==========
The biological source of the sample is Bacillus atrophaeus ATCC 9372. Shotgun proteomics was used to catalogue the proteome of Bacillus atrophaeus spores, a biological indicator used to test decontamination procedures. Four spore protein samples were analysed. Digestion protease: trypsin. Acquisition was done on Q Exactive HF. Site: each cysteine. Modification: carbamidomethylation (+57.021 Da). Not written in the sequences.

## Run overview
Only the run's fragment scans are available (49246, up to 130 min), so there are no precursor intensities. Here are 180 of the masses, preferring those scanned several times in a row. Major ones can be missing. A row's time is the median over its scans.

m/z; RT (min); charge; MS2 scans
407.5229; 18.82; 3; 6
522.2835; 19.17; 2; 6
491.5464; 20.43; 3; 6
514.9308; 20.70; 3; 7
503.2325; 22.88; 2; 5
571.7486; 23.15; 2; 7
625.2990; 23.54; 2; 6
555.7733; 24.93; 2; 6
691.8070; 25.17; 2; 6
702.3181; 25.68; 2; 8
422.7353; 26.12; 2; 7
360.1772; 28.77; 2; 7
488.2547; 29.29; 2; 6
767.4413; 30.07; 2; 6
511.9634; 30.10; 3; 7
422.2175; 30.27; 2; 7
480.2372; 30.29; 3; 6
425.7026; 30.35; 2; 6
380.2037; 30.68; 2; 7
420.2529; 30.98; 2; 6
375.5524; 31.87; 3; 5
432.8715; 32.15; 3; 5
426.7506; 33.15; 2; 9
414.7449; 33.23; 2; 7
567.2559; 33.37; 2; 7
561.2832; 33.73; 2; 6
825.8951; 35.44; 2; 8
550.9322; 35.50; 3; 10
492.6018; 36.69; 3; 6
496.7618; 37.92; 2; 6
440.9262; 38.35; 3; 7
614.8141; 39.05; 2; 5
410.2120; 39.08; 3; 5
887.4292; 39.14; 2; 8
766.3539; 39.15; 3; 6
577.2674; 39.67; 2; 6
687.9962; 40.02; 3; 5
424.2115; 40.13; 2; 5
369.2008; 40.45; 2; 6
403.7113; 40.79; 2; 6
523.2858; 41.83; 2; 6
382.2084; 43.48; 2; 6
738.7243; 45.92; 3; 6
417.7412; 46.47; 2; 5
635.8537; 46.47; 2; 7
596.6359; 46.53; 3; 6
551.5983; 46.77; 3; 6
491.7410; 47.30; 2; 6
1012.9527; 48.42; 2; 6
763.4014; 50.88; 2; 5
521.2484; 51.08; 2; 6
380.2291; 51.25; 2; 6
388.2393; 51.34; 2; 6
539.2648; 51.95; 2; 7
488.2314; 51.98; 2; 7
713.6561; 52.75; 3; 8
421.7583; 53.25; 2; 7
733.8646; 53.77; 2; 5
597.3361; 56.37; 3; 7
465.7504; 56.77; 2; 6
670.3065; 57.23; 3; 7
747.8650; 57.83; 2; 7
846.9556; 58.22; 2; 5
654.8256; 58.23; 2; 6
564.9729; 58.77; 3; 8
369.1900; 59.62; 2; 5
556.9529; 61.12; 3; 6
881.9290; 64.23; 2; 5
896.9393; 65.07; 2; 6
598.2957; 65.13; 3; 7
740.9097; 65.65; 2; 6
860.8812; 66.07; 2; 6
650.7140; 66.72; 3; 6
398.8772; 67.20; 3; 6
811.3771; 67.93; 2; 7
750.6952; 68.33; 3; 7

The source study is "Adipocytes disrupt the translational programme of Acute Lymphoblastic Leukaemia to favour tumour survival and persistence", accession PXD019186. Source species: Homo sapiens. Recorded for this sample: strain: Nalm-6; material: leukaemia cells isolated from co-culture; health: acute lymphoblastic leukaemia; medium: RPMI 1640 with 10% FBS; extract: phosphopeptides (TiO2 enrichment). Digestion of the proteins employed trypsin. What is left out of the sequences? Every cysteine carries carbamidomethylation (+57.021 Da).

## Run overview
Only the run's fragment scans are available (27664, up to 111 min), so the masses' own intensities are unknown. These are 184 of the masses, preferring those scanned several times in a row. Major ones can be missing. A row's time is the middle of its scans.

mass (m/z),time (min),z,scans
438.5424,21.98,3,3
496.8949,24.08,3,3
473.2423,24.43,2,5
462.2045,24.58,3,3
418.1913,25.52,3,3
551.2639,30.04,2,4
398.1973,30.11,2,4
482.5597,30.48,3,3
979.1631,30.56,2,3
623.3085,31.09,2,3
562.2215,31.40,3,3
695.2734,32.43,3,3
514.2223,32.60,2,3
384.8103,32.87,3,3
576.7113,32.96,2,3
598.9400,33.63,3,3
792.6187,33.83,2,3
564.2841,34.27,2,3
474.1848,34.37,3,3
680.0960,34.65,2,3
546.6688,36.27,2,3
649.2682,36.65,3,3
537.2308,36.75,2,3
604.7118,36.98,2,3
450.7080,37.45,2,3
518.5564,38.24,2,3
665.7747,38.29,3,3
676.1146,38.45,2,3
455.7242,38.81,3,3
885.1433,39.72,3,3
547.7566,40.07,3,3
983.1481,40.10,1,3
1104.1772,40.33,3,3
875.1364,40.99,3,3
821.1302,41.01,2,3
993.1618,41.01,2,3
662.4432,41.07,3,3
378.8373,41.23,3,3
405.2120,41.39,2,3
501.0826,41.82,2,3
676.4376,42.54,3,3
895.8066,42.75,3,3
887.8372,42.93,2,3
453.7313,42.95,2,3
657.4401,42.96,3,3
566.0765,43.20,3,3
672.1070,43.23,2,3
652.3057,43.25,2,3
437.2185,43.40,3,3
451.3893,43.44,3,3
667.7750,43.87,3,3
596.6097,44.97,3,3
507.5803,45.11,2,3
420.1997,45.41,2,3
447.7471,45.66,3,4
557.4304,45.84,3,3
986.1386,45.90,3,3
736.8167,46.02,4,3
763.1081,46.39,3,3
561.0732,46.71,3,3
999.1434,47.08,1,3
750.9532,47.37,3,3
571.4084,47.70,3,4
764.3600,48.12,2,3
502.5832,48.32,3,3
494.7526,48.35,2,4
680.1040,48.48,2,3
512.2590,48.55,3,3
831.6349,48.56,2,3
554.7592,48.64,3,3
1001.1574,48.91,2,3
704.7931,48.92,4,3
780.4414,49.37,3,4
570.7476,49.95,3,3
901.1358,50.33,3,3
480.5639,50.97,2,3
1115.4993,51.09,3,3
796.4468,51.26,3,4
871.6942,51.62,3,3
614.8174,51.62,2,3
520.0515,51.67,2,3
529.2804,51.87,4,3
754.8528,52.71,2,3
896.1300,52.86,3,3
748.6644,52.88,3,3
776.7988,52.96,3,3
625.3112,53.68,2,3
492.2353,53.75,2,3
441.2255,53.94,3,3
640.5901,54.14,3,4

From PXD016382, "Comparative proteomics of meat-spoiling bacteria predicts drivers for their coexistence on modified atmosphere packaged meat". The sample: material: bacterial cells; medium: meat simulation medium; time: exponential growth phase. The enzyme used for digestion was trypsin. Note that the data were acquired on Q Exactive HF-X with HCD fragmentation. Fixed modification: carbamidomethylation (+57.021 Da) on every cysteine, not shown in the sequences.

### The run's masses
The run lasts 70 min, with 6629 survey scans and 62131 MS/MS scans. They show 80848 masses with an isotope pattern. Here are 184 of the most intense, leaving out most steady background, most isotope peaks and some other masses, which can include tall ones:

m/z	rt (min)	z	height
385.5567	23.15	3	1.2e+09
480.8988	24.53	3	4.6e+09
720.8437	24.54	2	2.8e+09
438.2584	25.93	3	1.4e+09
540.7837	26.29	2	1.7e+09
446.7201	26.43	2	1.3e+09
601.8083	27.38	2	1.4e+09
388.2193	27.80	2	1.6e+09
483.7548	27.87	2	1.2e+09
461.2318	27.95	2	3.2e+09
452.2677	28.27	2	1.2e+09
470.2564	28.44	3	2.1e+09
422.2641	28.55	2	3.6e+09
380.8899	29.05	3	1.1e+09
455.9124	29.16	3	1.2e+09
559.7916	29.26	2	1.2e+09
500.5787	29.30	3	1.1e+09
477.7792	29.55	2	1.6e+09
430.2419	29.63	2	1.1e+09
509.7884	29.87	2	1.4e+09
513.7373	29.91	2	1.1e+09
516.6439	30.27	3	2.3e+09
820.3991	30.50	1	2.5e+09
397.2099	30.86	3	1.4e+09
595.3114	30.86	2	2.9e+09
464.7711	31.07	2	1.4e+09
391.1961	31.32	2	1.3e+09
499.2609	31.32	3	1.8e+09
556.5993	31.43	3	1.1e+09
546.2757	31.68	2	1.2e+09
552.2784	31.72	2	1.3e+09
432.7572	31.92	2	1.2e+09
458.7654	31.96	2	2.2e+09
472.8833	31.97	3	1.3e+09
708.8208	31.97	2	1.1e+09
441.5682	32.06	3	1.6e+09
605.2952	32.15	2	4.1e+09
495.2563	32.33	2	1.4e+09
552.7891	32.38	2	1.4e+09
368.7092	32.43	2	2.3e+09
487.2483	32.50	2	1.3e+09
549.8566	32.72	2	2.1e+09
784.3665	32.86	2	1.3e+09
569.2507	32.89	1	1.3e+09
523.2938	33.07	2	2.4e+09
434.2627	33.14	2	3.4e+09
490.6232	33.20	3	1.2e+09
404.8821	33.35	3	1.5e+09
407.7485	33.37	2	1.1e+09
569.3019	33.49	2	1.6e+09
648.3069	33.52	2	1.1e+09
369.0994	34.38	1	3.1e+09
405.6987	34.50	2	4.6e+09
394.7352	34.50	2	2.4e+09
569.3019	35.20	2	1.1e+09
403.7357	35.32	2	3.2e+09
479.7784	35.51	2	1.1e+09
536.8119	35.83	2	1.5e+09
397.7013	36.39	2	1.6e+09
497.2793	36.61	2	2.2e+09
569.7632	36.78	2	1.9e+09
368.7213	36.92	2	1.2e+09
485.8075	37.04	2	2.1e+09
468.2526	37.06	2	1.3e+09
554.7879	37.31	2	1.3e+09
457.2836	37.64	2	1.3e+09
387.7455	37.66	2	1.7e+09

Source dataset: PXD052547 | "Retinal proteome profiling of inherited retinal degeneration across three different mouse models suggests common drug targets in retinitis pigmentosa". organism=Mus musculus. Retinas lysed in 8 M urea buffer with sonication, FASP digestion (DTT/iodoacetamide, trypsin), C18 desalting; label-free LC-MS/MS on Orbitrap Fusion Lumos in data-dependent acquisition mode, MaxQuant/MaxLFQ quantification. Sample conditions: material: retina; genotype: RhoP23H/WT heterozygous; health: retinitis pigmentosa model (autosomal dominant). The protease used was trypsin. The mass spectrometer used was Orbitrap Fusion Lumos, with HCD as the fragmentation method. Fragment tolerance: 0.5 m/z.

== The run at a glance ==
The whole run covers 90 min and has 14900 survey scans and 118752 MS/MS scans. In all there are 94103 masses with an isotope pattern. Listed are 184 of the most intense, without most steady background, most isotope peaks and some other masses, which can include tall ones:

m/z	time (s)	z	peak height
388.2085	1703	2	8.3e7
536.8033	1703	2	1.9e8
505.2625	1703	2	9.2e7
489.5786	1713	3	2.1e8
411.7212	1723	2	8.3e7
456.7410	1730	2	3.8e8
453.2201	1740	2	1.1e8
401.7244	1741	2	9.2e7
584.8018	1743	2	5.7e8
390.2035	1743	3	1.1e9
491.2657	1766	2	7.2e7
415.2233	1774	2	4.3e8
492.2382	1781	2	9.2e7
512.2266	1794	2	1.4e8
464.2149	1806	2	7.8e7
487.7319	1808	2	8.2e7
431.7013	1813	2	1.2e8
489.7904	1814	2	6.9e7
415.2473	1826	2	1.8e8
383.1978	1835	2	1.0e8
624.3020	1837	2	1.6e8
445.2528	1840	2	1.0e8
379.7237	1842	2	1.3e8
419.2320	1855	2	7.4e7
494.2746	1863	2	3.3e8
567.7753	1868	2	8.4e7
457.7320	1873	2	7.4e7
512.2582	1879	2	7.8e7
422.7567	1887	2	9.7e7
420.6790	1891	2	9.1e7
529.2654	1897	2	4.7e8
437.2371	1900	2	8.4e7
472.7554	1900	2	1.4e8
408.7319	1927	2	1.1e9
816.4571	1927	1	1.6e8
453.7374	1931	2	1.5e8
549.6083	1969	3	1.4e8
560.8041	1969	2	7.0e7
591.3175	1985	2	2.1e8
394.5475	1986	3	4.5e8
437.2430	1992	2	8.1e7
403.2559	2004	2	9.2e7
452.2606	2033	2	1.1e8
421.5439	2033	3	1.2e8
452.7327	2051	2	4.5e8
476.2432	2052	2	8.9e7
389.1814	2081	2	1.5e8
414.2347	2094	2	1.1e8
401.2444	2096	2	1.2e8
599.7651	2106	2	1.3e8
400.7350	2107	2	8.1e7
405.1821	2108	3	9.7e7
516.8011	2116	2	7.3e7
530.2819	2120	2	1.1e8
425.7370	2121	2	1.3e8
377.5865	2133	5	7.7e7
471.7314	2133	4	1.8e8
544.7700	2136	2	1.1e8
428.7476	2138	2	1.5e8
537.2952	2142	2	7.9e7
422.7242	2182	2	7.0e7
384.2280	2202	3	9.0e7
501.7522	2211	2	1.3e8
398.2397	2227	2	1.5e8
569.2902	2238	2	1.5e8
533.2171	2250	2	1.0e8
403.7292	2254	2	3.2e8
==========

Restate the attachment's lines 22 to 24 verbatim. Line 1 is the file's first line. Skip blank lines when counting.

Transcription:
425.7026; 30.35; 2; 6
380.2037; 30.68; 2; 7
420.2529; 30.98; 2; 6